Time is running out. To stay within the 1.5-degree target, we need to take immediate action. In the quest for circularity, transitioning to electric transport is one of several imperative steps. This step calls for a change in behaviour, from people, businesses, and governments. Because frankly, we don’t have time not to.
To discuss what can be done to create truly sustainable mobility in a circular economy, we were invited to take a (virtual) panel seat at Exponential Climate Action Summit, broadcasted by We Don’t Have Time during Climate Week NYC. Thursday, September 23rd saw us participate in a live event entitled “Circularity and the Race to Zero”, viewed by over 8.8 million people worldwide.
While the electric revolution is underway, public data indicates that transport worldwide accounts for over a fifth of global greenhouse gas emissions. With this in mind, moderator Catarina Rolfsdotter-Jansson opened the conversation by letting the speakers give their thoughts on the current transition to electrification.
“There will always be a need for cars. None of the solutions we have today are necessarily perfect, but electric is the way to go. We have to be open with that,” stated Carly Gilbert-Patrick.
Fredrika Klarén added: “The transition to electrification is not happening fast enough. We cannot only rely on disruptive technologies; we have to look to the power of behavioural change. We’d like to see ourselves as a player in a new, more circular mobility eco-system.”
To encourage said behavioural change, the automotive industry must empower its customers to understand both the impact that cars have and the impact of their purchasing decisions through greater transparency.
LCAs (Life Cycle Assessments), which Polestar is performing to determine the lifetime carbon footprint of all our current and future models, were brought up as a powerful tool to measure the impacts throughout a product’s life while enabling consumers to make informed choices.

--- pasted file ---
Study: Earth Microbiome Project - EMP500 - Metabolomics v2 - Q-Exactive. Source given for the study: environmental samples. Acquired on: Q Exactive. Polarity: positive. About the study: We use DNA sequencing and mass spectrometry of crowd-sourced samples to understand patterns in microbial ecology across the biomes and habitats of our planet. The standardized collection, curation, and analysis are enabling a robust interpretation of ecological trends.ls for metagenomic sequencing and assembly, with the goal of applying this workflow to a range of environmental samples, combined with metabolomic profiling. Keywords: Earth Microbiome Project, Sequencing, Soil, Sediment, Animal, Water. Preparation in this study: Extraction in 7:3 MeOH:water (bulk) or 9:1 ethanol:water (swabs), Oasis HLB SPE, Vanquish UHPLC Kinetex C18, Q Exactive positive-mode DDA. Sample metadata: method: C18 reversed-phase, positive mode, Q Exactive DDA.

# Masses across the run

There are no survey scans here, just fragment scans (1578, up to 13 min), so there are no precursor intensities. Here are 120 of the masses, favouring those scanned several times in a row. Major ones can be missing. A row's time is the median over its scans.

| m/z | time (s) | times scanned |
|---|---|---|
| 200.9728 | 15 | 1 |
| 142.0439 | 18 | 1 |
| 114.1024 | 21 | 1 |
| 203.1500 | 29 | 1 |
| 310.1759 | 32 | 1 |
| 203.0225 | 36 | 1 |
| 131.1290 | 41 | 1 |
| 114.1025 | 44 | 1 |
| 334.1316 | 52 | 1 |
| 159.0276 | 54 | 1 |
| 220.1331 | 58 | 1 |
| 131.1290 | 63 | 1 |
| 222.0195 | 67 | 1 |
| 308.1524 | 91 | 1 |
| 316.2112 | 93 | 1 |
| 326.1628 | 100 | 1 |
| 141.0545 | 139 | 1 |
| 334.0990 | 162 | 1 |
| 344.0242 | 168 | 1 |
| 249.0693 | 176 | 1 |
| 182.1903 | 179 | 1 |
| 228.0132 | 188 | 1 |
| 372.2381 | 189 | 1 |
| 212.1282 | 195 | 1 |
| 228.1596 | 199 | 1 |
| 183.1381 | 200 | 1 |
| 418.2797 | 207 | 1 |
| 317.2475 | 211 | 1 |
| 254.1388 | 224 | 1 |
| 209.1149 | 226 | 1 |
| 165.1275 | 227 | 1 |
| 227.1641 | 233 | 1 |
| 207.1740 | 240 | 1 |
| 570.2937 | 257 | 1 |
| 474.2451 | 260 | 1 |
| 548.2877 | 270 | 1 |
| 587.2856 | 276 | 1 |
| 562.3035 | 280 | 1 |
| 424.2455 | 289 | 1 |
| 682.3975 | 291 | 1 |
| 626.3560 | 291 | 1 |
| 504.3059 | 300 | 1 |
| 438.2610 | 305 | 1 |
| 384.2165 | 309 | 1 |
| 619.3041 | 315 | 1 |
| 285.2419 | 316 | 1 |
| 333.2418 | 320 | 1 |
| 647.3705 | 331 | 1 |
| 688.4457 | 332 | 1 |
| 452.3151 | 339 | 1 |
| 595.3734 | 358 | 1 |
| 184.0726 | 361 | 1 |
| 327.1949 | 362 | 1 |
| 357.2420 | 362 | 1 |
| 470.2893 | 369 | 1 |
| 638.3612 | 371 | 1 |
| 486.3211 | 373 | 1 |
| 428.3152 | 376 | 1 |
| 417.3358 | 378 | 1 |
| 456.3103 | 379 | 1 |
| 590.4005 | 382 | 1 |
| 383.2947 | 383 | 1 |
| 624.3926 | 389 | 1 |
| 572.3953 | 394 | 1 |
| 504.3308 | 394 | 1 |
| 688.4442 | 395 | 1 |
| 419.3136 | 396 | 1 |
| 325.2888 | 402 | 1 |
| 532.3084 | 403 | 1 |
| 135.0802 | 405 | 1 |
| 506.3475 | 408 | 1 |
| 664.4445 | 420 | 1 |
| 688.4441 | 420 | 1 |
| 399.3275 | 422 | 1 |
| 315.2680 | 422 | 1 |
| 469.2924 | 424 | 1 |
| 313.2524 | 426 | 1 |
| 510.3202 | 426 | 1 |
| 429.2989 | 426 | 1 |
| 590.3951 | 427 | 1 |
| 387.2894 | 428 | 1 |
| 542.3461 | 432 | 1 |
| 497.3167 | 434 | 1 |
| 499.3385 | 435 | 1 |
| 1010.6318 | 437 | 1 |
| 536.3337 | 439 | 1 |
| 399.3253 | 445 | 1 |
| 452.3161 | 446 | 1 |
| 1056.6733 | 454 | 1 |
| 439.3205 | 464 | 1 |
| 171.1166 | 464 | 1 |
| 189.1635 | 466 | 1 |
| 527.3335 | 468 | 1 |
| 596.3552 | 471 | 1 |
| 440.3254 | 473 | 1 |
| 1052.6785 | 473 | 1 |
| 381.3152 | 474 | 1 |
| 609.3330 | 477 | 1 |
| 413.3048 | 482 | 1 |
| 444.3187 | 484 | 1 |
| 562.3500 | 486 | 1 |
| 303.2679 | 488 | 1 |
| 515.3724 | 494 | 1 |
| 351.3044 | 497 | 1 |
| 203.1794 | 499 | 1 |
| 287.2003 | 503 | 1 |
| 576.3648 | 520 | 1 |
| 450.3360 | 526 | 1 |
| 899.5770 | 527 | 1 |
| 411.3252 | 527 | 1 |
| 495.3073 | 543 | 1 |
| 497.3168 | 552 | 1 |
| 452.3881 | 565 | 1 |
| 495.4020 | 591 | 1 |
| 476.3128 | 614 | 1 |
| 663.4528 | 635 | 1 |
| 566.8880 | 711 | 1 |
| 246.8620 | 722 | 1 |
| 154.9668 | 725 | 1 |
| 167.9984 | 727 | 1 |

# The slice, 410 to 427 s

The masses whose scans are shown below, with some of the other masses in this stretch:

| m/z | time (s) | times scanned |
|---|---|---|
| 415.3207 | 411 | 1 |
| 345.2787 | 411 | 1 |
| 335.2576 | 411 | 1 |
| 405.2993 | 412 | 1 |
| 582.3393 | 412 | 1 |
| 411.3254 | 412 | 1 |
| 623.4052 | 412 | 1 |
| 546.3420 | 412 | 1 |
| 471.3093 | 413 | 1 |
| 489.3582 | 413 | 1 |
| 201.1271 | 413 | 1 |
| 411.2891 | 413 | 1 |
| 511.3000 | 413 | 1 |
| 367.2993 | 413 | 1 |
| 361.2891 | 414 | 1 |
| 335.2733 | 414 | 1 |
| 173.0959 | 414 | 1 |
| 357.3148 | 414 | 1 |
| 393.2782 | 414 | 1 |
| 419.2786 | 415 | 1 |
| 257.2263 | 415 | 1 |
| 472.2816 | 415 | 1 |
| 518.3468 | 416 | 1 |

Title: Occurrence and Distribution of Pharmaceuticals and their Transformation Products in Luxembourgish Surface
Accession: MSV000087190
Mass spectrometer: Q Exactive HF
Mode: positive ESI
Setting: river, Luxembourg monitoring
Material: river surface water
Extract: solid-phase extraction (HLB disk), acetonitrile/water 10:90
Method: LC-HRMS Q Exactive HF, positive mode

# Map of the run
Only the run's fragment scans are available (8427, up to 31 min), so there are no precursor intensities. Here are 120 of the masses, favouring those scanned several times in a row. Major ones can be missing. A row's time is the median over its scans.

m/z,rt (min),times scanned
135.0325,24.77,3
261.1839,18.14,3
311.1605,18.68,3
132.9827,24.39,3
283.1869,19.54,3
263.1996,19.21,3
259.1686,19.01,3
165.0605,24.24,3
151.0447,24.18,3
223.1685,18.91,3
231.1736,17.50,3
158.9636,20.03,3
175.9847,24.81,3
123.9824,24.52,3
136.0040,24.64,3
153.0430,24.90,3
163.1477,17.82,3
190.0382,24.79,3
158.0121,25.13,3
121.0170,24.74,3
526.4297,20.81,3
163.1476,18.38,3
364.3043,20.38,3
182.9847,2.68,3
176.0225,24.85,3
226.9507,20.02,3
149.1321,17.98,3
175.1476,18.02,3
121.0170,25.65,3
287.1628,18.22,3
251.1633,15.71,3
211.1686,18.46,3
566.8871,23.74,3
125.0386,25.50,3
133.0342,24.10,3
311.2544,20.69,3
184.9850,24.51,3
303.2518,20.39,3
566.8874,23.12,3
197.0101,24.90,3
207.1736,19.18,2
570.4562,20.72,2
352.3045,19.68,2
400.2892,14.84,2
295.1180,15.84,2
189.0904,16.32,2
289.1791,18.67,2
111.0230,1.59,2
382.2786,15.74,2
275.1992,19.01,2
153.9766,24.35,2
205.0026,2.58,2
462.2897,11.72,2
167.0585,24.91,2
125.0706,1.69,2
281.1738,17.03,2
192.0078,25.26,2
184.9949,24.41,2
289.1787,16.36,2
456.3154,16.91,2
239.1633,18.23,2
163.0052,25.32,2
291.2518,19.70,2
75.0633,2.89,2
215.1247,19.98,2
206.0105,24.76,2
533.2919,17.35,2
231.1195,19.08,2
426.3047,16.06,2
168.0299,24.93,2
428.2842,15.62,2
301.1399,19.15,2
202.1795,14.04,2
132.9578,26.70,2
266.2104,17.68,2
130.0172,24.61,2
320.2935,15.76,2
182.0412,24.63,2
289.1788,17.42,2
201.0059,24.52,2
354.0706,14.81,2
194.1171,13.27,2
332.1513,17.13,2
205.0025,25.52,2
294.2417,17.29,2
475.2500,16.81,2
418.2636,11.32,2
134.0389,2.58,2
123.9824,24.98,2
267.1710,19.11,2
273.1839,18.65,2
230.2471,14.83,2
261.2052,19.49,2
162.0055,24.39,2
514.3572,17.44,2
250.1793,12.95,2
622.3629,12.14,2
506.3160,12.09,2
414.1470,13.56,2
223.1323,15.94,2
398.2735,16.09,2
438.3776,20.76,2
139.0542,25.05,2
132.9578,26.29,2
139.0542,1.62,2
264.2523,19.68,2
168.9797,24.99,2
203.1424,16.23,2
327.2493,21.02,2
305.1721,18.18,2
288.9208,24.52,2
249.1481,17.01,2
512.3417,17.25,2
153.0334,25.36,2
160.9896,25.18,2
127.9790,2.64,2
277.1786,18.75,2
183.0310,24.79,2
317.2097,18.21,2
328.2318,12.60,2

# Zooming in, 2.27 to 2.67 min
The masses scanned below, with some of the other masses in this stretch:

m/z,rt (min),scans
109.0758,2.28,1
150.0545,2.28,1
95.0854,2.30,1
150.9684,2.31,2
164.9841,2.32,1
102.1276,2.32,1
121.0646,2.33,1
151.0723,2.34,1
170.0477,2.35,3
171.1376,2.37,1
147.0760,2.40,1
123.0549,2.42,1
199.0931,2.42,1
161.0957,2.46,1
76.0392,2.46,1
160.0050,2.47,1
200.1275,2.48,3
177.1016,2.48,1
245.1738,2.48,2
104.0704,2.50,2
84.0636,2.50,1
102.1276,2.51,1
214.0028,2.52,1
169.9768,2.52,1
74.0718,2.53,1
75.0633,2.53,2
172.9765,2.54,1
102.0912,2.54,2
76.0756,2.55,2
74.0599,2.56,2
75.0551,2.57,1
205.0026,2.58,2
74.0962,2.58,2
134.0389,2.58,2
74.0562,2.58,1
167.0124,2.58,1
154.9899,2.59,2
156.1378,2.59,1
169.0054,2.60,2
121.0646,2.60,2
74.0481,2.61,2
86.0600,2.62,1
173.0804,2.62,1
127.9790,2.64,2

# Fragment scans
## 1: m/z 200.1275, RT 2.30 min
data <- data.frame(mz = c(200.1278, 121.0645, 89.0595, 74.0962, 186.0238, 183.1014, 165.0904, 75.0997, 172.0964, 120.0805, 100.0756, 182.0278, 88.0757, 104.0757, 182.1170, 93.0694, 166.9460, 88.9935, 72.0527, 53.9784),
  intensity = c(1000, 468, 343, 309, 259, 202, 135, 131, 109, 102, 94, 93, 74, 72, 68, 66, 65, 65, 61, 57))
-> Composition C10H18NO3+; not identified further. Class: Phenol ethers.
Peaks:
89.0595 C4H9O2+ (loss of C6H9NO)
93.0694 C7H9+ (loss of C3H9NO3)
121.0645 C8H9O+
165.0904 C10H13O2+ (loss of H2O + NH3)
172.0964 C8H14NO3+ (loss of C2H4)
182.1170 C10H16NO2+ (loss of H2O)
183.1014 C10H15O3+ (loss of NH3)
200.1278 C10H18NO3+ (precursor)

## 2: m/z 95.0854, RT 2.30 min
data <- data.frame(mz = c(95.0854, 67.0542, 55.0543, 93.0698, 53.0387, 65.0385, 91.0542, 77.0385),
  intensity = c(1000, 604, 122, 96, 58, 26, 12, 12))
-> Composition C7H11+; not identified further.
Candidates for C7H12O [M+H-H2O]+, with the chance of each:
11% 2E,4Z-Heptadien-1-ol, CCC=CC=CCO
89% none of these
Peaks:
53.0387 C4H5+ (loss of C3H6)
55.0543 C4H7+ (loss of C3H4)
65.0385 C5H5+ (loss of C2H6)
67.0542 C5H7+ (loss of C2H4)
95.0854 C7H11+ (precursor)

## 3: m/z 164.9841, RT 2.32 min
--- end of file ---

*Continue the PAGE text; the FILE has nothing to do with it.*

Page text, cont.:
“We want to make sure that our consumers are aware that our cars come with a debt and what they can do to secure that it stays as low as possible. This is not only done by charging green, but also by securing a high utilisation degree. By doing so, customers can secure that we don’t overproduce cars,” affirmed Klarén.
Robin Chase stressed that technology is enabling us to become multimodal in that we can choose to walk, bike, take public transport or the car. “We’ve built our entire infrastructure to make cars the easy choice, reducing the viability of going by other modes. That has caused huge problems to date. However, technology allows us to take the right vehicle for each particular trip.”
The panellists emphasized that current measures don’t align themselves with the 1.5-degree ambition and called on decision-makers, businesses, and the public to take immediate action.
“We need bold decision-makers, both from a business and policy perspective. However, companies and policymakers do what the customers and voters tell them to do. So, it’s also up to each and every one of us to be more outspoken about what we want and put more pressure on companies and politicians,” stated Klarén.
Gilbert-Patrick continued: “The science is clear: we’re in the midst of a planetary crisis. It’s affecting the climate, nature, and pollution levels. We can’t keep doing business as usual. We need change now.”
Klarén closed the panel by asserting that for Polestar, it’s crucial to be a part of and spearhead a movement that is going in the right direction, through initiatives like the Polestar 0 project, our moon-shot goal to create a truly climate-neutral car by 2030.
“Producing this car will take all the nerdiness, design sensibility and love of innovation and technology that we have. And we’re going to be fully transparent on the journey,” she explains.
Transitioning to electric transport is one of several imperative steps towards circularity. People, businesses, and governments all need to change their behaviours and take immediate action. To anyone arguing otherwise, the answer is simple: we don’t have time.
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